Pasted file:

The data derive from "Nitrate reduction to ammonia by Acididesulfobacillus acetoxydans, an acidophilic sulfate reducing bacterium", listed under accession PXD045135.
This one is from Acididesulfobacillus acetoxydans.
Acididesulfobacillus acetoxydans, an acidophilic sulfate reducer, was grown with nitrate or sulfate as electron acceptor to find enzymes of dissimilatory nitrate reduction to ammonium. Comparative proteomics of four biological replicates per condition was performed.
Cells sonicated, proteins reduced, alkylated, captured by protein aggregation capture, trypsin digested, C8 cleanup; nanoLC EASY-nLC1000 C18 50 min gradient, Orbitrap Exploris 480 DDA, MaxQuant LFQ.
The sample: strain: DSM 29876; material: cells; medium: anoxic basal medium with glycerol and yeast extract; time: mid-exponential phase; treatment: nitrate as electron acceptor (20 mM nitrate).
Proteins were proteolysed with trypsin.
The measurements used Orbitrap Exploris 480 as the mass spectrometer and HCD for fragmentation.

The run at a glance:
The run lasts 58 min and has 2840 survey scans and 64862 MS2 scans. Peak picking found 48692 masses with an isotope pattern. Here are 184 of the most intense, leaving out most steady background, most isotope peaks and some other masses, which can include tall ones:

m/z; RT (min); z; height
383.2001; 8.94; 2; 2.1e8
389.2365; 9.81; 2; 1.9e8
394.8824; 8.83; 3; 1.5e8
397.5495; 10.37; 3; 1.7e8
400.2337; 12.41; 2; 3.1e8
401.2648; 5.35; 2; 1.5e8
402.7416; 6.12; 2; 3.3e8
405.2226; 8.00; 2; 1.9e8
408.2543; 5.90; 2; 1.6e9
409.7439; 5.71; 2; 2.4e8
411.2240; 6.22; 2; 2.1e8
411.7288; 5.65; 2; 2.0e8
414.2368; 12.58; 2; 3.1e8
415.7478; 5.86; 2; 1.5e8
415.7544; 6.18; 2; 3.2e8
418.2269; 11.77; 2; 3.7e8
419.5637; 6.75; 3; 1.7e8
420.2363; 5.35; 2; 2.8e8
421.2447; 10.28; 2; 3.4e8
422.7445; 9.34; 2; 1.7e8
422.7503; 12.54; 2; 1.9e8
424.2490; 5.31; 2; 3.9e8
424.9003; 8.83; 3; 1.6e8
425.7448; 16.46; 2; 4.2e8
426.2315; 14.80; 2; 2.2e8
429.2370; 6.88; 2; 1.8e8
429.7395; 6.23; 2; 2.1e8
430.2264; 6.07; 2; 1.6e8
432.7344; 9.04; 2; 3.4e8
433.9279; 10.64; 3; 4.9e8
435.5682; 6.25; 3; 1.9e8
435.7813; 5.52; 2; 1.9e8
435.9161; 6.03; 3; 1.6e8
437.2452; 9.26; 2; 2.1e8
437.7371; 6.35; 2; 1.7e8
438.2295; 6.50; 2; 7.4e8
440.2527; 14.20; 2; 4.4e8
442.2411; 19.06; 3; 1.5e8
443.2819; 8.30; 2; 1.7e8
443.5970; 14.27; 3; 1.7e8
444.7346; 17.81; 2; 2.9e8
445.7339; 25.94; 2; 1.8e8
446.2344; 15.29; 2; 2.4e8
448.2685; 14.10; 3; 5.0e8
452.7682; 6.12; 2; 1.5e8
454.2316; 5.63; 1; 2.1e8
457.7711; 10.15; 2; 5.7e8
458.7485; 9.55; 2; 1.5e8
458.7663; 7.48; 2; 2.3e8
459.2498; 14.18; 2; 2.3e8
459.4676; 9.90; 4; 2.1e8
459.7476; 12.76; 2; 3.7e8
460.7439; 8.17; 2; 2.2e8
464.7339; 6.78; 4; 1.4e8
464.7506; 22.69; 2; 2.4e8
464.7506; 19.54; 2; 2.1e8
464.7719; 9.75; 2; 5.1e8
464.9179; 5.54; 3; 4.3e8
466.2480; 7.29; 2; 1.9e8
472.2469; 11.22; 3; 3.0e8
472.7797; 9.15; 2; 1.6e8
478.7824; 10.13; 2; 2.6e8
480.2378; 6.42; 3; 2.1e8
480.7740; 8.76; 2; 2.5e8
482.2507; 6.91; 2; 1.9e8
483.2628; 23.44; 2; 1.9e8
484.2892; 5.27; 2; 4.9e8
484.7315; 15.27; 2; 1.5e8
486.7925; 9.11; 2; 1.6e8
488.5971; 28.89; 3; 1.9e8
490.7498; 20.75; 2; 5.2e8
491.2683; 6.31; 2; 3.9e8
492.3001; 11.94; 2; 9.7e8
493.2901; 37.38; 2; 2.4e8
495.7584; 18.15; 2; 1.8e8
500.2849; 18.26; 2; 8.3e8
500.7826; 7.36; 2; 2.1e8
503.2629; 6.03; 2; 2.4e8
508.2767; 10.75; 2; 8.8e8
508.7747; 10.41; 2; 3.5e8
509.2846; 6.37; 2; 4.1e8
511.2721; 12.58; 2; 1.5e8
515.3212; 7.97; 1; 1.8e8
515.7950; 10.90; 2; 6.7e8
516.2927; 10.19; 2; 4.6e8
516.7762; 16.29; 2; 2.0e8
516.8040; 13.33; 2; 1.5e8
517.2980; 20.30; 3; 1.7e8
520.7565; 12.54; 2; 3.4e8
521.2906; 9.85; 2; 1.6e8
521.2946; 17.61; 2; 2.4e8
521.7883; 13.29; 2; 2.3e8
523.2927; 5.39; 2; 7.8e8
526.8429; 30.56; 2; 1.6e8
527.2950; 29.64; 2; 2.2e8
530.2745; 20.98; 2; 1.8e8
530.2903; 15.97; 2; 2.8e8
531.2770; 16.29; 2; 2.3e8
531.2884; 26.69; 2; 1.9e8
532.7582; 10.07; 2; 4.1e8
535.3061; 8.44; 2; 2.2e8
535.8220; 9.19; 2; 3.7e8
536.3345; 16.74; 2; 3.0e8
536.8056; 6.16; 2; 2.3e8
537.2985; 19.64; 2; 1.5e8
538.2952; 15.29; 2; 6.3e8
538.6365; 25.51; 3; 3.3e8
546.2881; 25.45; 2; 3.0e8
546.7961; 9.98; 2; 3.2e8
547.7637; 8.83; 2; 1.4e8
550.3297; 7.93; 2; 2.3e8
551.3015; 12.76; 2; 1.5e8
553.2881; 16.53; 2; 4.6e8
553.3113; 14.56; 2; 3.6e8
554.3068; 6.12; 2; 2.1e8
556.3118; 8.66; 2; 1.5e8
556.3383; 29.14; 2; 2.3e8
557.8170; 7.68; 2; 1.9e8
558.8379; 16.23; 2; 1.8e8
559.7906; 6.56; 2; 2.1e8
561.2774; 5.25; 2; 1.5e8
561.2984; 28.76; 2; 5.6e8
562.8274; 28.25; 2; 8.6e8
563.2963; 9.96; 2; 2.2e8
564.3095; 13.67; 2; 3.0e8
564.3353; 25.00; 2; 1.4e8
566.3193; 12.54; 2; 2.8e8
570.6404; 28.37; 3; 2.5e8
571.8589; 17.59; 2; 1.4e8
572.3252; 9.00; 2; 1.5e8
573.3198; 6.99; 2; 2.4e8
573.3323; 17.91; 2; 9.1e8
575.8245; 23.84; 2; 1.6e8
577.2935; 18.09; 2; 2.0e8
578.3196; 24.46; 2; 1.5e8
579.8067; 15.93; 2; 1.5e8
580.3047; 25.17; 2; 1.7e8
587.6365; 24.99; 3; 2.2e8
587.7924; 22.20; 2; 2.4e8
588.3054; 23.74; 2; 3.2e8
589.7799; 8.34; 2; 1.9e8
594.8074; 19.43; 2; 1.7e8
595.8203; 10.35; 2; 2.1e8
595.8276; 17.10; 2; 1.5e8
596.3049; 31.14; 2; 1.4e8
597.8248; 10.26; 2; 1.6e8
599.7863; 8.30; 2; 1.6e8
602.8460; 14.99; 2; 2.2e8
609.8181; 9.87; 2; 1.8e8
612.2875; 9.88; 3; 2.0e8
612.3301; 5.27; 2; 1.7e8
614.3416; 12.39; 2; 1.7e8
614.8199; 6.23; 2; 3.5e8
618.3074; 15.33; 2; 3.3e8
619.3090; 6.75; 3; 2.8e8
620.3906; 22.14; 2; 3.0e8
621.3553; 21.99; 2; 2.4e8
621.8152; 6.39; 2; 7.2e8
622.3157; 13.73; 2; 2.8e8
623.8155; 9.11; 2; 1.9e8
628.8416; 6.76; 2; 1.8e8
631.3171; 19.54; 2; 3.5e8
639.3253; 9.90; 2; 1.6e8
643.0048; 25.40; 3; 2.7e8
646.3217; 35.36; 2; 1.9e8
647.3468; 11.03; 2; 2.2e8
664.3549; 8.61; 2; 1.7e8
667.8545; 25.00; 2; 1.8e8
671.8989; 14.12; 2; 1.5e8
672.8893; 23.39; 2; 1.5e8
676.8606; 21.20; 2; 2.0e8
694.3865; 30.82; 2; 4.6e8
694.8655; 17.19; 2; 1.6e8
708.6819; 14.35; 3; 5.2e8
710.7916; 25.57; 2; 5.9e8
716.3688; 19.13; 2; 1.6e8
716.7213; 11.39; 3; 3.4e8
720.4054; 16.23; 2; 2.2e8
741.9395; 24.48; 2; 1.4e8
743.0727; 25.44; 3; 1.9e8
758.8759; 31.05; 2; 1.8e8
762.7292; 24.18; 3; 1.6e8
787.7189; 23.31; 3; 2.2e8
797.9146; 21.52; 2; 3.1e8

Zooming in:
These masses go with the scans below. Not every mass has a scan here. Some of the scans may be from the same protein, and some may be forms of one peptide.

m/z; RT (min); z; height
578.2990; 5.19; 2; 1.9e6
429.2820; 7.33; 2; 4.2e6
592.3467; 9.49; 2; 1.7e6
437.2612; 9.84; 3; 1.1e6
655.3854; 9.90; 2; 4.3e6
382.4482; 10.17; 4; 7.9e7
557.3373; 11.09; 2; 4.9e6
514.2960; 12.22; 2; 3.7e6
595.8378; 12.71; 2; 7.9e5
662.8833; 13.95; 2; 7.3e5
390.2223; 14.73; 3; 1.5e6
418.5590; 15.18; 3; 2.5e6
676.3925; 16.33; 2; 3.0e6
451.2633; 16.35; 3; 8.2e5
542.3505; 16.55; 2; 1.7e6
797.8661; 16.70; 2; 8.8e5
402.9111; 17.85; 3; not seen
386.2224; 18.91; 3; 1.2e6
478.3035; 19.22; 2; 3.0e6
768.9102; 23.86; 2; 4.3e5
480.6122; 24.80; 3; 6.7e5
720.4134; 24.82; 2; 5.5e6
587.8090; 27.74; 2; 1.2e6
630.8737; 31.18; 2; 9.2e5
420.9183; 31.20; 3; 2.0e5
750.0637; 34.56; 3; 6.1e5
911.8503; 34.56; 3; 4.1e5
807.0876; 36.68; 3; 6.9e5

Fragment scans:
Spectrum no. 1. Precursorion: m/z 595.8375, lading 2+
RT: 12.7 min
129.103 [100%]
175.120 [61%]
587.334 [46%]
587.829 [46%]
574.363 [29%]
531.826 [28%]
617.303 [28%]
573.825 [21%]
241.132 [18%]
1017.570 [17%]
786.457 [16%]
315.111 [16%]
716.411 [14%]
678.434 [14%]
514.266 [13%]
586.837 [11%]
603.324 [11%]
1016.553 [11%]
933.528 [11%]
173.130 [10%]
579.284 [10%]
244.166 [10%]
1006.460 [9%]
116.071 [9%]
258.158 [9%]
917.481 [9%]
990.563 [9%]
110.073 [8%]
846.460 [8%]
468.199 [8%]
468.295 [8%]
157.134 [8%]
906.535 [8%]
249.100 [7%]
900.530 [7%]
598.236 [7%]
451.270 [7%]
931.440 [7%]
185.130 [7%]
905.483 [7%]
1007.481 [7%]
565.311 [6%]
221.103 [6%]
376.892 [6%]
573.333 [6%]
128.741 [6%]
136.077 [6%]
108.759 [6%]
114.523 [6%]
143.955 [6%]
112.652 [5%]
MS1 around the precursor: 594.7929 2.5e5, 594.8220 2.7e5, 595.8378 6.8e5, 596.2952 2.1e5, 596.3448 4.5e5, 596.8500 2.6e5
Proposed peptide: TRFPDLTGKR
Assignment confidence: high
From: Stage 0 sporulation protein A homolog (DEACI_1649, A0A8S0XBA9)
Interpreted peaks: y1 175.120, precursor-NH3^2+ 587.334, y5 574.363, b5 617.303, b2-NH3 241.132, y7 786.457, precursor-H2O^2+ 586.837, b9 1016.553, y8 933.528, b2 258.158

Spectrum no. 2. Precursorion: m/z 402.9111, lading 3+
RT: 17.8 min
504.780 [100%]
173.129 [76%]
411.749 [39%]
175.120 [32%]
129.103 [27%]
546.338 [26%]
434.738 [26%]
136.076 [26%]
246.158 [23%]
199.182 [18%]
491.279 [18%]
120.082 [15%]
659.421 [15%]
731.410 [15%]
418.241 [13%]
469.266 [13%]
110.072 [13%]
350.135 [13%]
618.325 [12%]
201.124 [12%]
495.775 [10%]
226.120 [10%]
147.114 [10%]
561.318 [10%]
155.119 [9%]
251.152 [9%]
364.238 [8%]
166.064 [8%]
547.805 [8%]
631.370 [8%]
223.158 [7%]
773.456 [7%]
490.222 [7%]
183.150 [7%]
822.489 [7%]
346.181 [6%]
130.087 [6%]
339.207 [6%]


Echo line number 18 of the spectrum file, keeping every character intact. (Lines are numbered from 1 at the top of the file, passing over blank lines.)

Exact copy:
405.2226; 8.00; 2; 1.9e8